If you think, as I sometimes do when a particularly arcane poem shows up in my inbox courtesy of the Academy of American Poets’ poem-a-day feature, that poetry is written by and for the same kind of people who prefer wasabi truffles to straightforward chocolate caramels; or if you think that classic poetry has as much relevance to your life as the owners’ manual to a steam-powered lawnmower, it’s time to meet Jeffrey, poetry declaimer extraordinaire.
I first heard about Jeffrey from a newsletter put out by Detroit’s Capuchin Soup Kitchen. In CSK’s lunch and dinner line, Jeffrey recites poetry from memory for the other guests. I watched a video of his performance and I was enchanted. So I tracked him down to speak with him over the phone.
Jeffrey’s poetry passion was born out of tragedy and boredom. In 1988 he was hit by a moving car. He was in a coma for ten days with a traumatic brain injury. He recovered but in the years that followed he was homeless. With little to do on the streets all day, Jeffrey went to the library. He happened upon a book with Langston Hughes’ poem “Gods.”
Jeffrey never liked poetry when he was young. He didn’t even like English class. He left school after tenth grade. But Hughes’ poem he liked. He liked it so much, he wrote it down. Then he read it over and over till he memorized it. He recited the poem as he walked down the street or rode the bus. “It was something to do,” he explained.
Here’s the poem that first inspired him:
by Langston Hughes
The ivory gods,
And the ebony gods,
And the gods of diamond and jade,
Sit silently on their temple shelves
While the people
Yet the ivory gods,
And the ebony gods,
And the gods of diamond-jade,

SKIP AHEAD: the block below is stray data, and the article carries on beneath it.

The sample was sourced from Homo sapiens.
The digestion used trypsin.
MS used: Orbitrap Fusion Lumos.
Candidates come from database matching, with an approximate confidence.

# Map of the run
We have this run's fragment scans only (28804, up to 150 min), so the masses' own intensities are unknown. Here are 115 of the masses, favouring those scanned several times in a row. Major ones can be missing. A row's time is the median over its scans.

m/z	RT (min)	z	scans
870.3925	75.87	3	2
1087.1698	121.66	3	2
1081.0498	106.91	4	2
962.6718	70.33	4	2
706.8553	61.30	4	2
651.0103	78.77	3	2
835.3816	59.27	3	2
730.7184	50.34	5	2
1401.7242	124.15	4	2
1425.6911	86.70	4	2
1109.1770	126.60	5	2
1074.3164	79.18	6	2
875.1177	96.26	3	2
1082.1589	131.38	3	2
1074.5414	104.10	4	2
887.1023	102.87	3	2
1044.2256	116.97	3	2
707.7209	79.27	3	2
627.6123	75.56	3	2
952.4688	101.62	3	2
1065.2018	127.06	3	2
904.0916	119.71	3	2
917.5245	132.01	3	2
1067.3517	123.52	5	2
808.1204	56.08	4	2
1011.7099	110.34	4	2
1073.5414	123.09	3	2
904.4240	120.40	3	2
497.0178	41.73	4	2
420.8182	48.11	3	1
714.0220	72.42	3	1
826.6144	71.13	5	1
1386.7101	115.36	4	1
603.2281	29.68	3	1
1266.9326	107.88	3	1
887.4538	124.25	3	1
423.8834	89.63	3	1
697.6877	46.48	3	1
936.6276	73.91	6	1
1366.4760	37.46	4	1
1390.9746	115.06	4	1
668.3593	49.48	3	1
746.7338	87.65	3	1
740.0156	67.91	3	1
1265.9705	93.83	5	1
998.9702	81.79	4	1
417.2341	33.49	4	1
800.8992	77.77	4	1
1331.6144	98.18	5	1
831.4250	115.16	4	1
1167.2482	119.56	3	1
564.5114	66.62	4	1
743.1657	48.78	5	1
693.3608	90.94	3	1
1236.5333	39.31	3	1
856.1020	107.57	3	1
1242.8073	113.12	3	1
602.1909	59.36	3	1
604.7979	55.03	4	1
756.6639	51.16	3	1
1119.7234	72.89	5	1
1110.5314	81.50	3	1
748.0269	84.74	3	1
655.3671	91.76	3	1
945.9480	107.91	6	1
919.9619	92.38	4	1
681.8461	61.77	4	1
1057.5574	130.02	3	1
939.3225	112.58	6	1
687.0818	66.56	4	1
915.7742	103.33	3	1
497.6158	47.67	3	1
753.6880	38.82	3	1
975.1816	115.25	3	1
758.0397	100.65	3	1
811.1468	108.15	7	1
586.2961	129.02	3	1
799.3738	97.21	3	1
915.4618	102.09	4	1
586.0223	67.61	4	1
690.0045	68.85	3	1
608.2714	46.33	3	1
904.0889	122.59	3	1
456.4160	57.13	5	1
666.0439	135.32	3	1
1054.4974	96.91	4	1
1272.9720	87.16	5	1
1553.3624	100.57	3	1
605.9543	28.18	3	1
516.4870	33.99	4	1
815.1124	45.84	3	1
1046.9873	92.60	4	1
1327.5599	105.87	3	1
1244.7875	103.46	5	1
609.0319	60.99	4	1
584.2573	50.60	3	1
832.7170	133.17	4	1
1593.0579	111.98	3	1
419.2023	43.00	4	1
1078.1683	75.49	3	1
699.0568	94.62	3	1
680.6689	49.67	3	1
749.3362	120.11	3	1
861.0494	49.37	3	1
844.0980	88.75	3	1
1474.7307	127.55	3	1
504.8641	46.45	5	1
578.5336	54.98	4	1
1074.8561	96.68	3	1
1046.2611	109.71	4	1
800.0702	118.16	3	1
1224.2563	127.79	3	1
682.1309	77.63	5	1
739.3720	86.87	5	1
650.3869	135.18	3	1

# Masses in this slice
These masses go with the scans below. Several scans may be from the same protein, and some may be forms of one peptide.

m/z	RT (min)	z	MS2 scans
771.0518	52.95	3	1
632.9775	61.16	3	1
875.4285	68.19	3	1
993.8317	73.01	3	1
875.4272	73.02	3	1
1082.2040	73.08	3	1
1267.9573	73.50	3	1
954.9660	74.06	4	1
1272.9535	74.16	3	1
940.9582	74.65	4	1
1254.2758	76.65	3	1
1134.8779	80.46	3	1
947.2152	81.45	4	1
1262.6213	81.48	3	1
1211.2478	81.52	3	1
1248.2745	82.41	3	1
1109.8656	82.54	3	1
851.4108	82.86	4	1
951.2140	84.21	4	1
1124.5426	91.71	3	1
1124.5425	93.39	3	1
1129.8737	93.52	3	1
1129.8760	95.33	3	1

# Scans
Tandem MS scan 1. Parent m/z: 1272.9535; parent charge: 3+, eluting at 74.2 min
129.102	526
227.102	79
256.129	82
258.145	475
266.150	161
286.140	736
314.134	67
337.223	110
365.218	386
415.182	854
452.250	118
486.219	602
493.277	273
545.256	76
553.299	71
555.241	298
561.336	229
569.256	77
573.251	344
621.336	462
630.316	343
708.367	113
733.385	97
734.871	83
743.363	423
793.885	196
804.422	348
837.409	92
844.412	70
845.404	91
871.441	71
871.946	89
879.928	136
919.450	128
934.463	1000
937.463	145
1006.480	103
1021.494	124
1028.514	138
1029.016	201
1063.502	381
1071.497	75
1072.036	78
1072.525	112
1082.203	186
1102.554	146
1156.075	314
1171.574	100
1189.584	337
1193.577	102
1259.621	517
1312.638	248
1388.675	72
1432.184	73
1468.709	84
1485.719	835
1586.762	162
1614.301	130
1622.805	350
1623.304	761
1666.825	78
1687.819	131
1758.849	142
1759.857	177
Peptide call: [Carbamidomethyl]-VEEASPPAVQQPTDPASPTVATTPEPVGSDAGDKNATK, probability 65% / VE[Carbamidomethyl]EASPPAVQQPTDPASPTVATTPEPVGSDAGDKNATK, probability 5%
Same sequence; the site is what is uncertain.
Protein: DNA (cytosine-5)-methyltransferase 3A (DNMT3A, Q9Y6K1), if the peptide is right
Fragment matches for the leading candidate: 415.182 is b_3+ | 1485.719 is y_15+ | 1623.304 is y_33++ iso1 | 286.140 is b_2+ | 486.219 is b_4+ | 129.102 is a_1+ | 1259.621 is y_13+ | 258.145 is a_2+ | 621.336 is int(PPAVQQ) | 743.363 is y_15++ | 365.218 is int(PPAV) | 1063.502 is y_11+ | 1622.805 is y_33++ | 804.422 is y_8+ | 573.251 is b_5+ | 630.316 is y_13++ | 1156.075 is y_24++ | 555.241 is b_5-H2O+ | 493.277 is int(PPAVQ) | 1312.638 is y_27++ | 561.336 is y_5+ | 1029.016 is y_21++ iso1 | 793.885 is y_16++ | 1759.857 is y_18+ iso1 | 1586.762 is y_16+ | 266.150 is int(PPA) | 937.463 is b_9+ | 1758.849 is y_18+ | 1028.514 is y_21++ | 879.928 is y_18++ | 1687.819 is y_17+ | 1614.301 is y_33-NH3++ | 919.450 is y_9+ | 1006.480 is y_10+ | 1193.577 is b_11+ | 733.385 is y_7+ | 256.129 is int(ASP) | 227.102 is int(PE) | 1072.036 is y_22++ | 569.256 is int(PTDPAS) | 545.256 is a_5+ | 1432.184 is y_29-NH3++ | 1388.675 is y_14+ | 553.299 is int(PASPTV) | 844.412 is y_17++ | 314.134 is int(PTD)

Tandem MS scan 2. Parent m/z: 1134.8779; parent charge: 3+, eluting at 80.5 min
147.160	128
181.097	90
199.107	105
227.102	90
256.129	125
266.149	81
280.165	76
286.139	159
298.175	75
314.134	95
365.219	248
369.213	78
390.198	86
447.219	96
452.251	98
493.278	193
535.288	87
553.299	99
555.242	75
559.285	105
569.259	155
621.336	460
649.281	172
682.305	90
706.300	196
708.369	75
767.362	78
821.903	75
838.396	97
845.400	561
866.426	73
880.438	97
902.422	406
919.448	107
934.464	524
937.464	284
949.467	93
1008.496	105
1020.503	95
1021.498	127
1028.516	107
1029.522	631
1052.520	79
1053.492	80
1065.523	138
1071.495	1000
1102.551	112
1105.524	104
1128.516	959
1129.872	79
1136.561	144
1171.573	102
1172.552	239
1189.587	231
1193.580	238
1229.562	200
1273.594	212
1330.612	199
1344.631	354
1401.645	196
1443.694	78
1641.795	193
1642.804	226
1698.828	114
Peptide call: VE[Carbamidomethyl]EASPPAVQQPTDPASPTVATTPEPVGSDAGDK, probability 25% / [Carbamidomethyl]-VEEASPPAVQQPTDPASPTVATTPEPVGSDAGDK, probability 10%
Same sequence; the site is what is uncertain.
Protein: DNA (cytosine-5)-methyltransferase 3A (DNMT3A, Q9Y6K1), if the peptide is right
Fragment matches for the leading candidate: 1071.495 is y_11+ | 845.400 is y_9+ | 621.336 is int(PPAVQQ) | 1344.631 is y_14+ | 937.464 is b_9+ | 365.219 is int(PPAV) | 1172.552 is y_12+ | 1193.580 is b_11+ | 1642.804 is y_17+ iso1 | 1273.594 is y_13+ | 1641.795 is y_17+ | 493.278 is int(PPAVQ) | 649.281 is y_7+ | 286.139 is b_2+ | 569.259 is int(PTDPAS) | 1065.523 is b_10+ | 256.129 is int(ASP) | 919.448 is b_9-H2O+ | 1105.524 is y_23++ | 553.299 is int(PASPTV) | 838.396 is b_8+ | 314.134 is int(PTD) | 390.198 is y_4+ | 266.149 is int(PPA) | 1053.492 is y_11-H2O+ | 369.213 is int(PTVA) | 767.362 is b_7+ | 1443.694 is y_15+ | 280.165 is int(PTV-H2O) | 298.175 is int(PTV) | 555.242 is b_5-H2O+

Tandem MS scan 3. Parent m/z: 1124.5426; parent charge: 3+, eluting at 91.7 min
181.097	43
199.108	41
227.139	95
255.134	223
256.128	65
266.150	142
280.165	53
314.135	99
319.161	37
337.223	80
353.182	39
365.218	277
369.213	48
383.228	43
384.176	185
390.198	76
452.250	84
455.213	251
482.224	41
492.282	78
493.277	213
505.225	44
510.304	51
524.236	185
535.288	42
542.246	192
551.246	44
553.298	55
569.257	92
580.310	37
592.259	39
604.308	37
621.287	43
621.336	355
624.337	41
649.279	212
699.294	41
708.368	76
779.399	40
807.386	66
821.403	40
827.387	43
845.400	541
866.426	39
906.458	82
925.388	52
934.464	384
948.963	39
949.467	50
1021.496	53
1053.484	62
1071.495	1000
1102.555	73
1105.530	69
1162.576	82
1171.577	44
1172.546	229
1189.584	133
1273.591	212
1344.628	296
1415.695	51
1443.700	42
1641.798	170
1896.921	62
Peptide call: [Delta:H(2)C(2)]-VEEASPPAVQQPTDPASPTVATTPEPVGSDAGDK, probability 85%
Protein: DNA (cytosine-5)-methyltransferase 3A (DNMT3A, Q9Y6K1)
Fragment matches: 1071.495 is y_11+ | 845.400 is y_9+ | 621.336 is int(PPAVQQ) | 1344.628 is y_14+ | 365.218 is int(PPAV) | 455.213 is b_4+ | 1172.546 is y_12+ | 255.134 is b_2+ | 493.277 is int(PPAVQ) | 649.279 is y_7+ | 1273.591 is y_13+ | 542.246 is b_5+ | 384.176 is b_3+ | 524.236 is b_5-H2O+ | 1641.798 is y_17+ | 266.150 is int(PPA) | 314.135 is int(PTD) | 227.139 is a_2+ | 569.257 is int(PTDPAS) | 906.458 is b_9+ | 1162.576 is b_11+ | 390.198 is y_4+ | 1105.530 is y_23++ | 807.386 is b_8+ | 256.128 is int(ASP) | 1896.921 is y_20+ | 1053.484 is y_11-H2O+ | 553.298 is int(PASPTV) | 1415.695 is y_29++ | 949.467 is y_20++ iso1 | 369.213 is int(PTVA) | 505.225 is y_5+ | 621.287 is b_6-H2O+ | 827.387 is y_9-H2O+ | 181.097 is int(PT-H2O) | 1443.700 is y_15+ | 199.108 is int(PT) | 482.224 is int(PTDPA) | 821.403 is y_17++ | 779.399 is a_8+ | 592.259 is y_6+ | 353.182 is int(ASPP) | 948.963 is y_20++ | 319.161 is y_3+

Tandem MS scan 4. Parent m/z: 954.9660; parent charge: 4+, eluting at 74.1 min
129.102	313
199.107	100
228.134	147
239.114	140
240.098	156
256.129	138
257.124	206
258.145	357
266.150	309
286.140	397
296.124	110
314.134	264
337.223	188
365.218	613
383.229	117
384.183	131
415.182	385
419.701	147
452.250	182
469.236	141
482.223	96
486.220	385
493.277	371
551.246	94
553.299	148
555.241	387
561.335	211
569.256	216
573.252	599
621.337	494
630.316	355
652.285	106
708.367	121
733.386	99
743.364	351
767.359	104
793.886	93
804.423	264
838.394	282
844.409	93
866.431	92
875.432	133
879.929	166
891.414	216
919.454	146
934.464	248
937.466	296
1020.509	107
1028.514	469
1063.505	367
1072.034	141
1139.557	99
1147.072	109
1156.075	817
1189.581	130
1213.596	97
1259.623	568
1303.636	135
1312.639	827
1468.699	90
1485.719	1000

Are only silly puppet gods
That the people themselves
That was in 2000. Since then Jeffrey is no longer homeless and has added to his poetry repertoire. I asked him how he selects the poems he memorizes. It turns out his criteria is the same criteria I use in selecting which poems to poem-elf, that is:
- How much sense does the poem make?
- Does it tell the truth?
The difference in our selection process is that length doesn’t matter to Jeffrey and I always choose the shortest poems I can find.
By way of demonstrating the kind of poem he’s drawn to, Jeffrey recited “Ballad of Birmingham” by Dudley Randall (1914-2000). Here’s the first two verses:
“Mother dear, may I go downtown
Instead of out to play,
And march the streets of Birmingham
In a Freedom March today?”
“No, baby, no, you may not go,
For the dogs are fierce and wild,
And clubs and hoses, guns and jails
Aren’t good for a little child.”
His delivery, even over the phone, was powerful. When he finished, the hairs on my arm stood on end. You can read the poem in its entirety (and surprise ending) here.
Watch Jeffrey’s performance yourself on youtube. Please do. This man deserves an audience. Wouldn’t it be great if the number of views on these videos jumped out of the teens into the hundreds?
Here’s Jeffrey reciting Edgar Allan Poe’s “El Dorado” and Maya Angelou’s “Preacher, Don’t Send Me.” Link here to hear “A Psalm of Life” by Henry Wadsworth Longfellow. And here for another Longfellow poem, “I Shot an Arrow into the Air.”
I confess that before I heard Jeffrey recite these poems, I didn’t like any of them. The dramatic poems of Longfellow and Poe were too much trouble to plow through, and the non-prose writings of Maya Angelou sometimes bored me. But Jeffrey has won me over. He brings the poems alive in a way I never would have experienced just by reading. With his inflections and gestures he inhabits each poem and makes even the oldest verses sound contemporary and relevant.
Jeffrey has a gift to share. Click and you’ll not only enjoy his gifts, you’ll give a gift back to him.